His encounter with UFOs and aliens? Too many drugs and the wrong interpretation of hypnagogic hallucinations. His cameo appearance in "Shameless" couldn't be more agreeable with the sort of person he is - he lived in that world! He is, nevertheless, a good example of the proletariat being creative, entertaining, and becoming successful.

Shaun Ryder fulfilled his dream of becoming a "rock'n'roll star." He wanted to look good and have money rather than learn anything. As far as he was concerned, school could fuck off. "Madchester" gave his fanbase his vision. His brand of helter-skelter poetry and style is truly out-and-out locution and phonetic expression - even if not to everyone's taste he puts it out there. He employed shameless vignettes, too, some of which are proudly admitted plagiarisms. (His band Happy Mondays paid homage to The Beatles, too.)

The Happy Mondays and Black Grape sound is like marmite, but the bands' style and their shenanigans highlight what they're about. (David Essex and Joy Division is what made Ryder want to form a band.) Overall, I couldn't say that Happy Mondays is my dish. I did listen to "Pills 'n' Thrills and Bellyaches," and, despite appreciating a few guitar riffs and bass lines here and there, I found the pop and dance vibe off-putting. I liked Black Grape a little bit more for their funk-infused alternative rock.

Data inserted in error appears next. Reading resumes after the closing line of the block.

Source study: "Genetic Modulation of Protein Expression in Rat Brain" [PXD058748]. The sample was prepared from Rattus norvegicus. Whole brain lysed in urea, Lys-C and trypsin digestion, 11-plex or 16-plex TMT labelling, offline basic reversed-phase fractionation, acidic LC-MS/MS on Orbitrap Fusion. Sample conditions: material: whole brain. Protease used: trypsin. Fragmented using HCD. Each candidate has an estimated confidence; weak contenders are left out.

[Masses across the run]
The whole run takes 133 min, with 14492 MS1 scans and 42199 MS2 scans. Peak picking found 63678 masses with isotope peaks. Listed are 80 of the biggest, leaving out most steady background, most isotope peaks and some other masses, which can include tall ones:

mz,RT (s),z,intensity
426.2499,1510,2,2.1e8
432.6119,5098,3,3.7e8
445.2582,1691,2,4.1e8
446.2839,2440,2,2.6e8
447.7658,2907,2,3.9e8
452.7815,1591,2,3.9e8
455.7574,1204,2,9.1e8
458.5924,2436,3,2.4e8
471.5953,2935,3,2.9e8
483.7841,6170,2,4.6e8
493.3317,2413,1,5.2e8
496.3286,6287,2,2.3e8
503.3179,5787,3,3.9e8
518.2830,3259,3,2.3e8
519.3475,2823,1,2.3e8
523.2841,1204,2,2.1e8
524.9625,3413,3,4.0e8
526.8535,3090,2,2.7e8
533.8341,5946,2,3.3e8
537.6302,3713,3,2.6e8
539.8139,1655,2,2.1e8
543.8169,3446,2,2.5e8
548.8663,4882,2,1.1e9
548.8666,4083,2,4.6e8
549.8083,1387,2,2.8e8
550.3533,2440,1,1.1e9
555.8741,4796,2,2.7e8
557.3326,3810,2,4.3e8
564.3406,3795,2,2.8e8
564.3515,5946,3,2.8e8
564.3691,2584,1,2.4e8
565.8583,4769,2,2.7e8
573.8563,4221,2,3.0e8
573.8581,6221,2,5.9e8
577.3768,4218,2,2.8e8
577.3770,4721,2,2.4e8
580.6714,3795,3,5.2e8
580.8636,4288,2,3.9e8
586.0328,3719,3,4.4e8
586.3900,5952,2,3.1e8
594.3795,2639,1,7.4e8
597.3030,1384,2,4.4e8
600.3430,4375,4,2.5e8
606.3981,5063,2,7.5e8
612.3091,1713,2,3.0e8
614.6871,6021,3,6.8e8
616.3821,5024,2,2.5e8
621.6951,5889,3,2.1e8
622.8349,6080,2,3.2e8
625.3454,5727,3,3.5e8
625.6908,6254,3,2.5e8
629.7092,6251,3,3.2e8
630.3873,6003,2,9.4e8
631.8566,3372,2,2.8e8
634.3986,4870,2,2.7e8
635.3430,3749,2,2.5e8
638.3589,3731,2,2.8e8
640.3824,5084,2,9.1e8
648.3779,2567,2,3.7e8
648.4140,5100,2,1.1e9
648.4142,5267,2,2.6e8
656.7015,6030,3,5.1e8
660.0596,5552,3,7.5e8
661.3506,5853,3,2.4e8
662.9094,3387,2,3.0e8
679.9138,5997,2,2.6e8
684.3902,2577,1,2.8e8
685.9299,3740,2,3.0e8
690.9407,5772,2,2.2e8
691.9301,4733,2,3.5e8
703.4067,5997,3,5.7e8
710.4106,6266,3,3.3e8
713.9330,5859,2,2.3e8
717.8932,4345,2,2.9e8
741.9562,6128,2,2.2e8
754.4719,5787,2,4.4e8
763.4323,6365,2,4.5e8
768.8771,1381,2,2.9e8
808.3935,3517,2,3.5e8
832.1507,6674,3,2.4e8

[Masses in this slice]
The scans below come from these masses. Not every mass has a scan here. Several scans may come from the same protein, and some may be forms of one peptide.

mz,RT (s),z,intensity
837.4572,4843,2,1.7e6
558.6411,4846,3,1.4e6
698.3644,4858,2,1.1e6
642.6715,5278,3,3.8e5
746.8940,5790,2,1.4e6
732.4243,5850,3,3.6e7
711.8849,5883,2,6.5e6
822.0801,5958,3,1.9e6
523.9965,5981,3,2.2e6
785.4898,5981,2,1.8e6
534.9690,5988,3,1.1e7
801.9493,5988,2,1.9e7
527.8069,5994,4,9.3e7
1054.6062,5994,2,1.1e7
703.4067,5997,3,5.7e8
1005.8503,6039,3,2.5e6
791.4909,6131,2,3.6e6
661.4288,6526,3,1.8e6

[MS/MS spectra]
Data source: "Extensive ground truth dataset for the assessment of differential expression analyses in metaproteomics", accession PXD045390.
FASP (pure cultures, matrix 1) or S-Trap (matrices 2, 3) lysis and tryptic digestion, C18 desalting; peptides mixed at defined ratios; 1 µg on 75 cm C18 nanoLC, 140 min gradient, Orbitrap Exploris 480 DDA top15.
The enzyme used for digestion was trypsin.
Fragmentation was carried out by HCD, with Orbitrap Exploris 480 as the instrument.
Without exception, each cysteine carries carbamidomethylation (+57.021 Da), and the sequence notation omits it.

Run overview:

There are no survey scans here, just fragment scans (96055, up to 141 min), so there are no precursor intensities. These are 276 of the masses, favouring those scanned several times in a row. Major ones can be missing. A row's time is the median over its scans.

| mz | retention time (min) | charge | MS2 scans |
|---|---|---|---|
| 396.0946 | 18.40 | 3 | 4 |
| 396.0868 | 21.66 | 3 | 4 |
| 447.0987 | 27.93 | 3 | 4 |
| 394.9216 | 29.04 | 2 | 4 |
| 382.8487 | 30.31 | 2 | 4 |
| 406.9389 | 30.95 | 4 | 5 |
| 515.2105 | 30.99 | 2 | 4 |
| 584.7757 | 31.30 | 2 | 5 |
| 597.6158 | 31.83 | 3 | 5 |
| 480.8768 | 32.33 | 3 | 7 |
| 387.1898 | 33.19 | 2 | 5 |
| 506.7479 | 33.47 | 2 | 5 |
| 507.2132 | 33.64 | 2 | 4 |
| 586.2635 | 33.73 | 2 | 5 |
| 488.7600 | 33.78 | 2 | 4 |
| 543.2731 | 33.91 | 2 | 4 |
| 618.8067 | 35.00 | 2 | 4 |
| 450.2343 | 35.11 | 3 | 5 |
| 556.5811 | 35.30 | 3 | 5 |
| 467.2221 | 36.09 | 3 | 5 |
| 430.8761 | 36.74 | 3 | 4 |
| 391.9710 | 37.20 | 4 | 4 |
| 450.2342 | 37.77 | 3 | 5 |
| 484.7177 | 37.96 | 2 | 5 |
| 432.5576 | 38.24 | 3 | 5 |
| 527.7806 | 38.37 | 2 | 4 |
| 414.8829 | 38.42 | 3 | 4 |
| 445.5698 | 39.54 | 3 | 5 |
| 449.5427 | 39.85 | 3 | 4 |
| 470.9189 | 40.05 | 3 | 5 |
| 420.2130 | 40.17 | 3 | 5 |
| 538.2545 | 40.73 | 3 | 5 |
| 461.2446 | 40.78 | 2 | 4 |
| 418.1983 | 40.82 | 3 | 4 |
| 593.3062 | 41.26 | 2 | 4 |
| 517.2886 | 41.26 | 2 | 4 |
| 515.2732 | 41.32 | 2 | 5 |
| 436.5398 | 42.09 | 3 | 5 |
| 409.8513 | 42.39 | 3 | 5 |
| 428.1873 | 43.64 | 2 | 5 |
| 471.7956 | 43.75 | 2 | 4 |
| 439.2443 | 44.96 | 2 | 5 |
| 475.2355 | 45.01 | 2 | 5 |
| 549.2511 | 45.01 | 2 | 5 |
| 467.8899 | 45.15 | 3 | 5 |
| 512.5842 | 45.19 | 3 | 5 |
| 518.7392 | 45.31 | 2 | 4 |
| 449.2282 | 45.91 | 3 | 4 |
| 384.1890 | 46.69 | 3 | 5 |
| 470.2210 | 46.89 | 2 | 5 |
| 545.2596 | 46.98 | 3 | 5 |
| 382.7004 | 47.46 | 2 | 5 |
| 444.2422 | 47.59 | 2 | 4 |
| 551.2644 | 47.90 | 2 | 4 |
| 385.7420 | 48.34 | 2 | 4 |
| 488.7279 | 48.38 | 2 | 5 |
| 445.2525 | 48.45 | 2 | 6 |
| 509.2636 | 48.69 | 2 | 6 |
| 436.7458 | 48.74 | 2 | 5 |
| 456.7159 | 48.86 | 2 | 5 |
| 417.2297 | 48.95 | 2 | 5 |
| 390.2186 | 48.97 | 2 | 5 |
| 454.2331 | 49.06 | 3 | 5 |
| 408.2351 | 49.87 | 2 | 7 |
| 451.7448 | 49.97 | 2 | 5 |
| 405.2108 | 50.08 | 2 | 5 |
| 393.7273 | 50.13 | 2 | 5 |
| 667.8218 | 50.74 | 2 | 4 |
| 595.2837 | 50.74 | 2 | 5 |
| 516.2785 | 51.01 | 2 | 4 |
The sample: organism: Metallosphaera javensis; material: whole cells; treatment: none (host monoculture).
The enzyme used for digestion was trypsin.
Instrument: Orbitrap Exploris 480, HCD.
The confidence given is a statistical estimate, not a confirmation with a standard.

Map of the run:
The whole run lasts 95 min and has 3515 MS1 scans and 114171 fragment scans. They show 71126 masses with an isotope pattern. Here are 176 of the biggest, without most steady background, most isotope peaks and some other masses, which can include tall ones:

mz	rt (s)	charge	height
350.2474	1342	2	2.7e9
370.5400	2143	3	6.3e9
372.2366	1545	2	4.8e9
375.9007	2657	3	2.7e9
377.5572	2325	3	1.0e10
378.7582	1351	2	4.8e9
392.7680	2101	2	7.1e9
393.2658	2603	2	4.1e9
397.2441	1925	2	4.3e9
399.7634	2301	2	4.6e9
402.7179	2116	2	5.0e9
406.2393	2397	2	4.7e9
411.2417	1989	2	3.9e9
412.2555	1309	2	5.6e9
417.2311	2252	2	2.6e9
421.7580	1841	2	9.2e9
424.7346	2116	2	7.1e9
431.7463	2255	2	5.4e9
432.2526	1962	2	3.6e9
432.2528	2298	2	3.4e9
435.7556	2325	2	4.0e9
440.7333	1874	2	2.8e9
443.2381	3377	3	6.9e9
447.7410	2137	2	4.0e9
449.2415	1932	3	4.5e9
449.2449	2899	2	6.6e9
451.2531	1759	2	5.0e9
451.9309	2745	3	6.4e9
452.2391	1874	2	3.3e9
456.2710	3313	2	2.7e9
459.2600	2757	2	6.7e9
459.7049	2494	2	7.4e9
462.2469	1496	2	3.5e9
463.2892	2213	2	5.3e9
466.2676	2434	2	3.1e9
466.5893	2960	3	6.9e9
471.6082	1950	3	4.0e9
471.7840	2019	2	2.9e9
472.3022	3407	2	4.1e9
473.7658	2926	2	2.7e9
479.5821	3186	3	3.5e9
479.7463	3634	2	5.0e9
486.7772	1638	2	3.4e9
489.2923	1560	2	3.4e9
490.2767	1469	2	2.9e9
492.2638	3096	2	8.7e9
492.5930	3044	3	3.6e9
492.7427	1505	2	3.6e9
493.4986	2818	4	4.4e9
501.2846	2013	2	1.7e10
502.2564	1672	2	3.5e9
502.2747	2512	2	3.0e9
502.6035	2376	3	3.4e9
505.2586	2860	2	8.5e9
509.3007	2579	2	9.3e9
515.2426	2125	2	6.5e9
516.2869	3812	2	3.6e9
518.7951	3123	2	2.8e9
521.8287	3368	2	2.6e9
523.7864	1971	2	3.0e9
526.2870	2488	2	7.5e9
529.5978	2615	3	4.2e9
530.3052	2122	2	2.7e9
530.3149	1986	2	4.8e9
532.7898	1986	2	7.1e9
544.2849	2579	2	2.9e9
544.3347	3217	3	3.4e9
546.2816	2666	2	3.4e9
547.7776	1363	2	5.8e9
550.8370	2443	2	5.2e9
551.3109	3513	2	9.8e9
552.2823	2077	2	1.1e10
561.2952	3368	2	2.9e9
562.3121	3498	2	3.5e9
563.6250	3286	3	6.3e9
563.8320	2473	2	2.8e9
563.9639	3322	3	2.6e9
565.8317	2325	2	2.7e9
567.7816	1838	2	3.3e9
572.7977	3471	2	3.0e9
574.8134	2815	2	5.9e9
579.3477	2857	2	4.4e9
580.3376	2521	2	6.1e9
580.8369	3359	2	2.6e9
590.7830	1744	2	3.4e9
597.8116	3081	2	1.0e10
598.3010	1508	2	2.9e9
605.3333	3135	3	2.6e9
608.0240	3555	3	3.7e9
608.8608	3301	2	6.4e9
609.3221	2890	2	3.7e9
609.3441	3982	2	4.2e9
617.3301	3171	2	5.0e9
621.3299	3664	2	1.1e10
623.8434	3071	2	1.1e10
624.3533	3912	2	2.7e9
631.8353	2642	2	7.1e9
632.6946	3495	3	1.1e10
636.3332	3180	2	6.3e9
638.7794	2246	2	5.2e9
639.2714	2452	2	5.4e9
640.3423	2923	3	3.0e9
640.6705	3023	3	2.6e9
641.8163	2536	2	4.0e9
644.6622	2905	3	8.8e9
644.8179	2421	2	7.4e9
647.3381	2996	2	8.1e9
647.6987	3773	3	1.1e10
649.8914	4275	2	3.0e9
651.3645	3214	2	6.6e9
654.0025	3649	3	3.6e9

Throughout Shaun Ryder's career, the band took part in drug-dealing and drug abuse. Ryder points out that dealing drugs was paying off more than the music industry. He's been in rehab for being, to use his terminology, a "garbagehead": cocaine, crack, heroine, speed, acid, mescaline, ecstasy, and weed. He was into stealing (sometimes burglary), philandering, and sometimes both simultaneously, too. (Learning that he's had gonorrhoea comes as no surprise at all.) Although his family were Man Utd fans, Ryder was more interested in girls and couldn't understand people investing time in watching footie.

He was involved in many conflicts, but, he also concedes that, in his hedonism and psychedelia, a facade was executed for show. He had to be a character, a cool alien to his fans for the sake of entertainment. At the same time he didn't want too much attention on himself on stage, possibly due to a combination of stage fright and a wish to dress up his act as something genuine. To prevent his audience from being fixated on him and possibly shattering the illusion he was trying to convey, he hired Bez as his sidekick.

In his book, he mentions his appreciation for the acid jazz overtones of a band called Jazz Defektors. I love jazz and I'm glad I discovered this band, too. I'm more into the Jazz Defektors' sound than that of the Happy Mondays or even that of the funky Black Grape.

Anyway, it was interesting reading about Shaun Ryder's life and it was certainly entertaining! Hilarious at parts... 8-)
"Empty cognizance of one taste, suffused with knowing, is your unmistaken nature, the uncontrived original state. when not altering what is, allow it to be as it is, and the awakened state is right now spontaneously present."

- Padmasambhava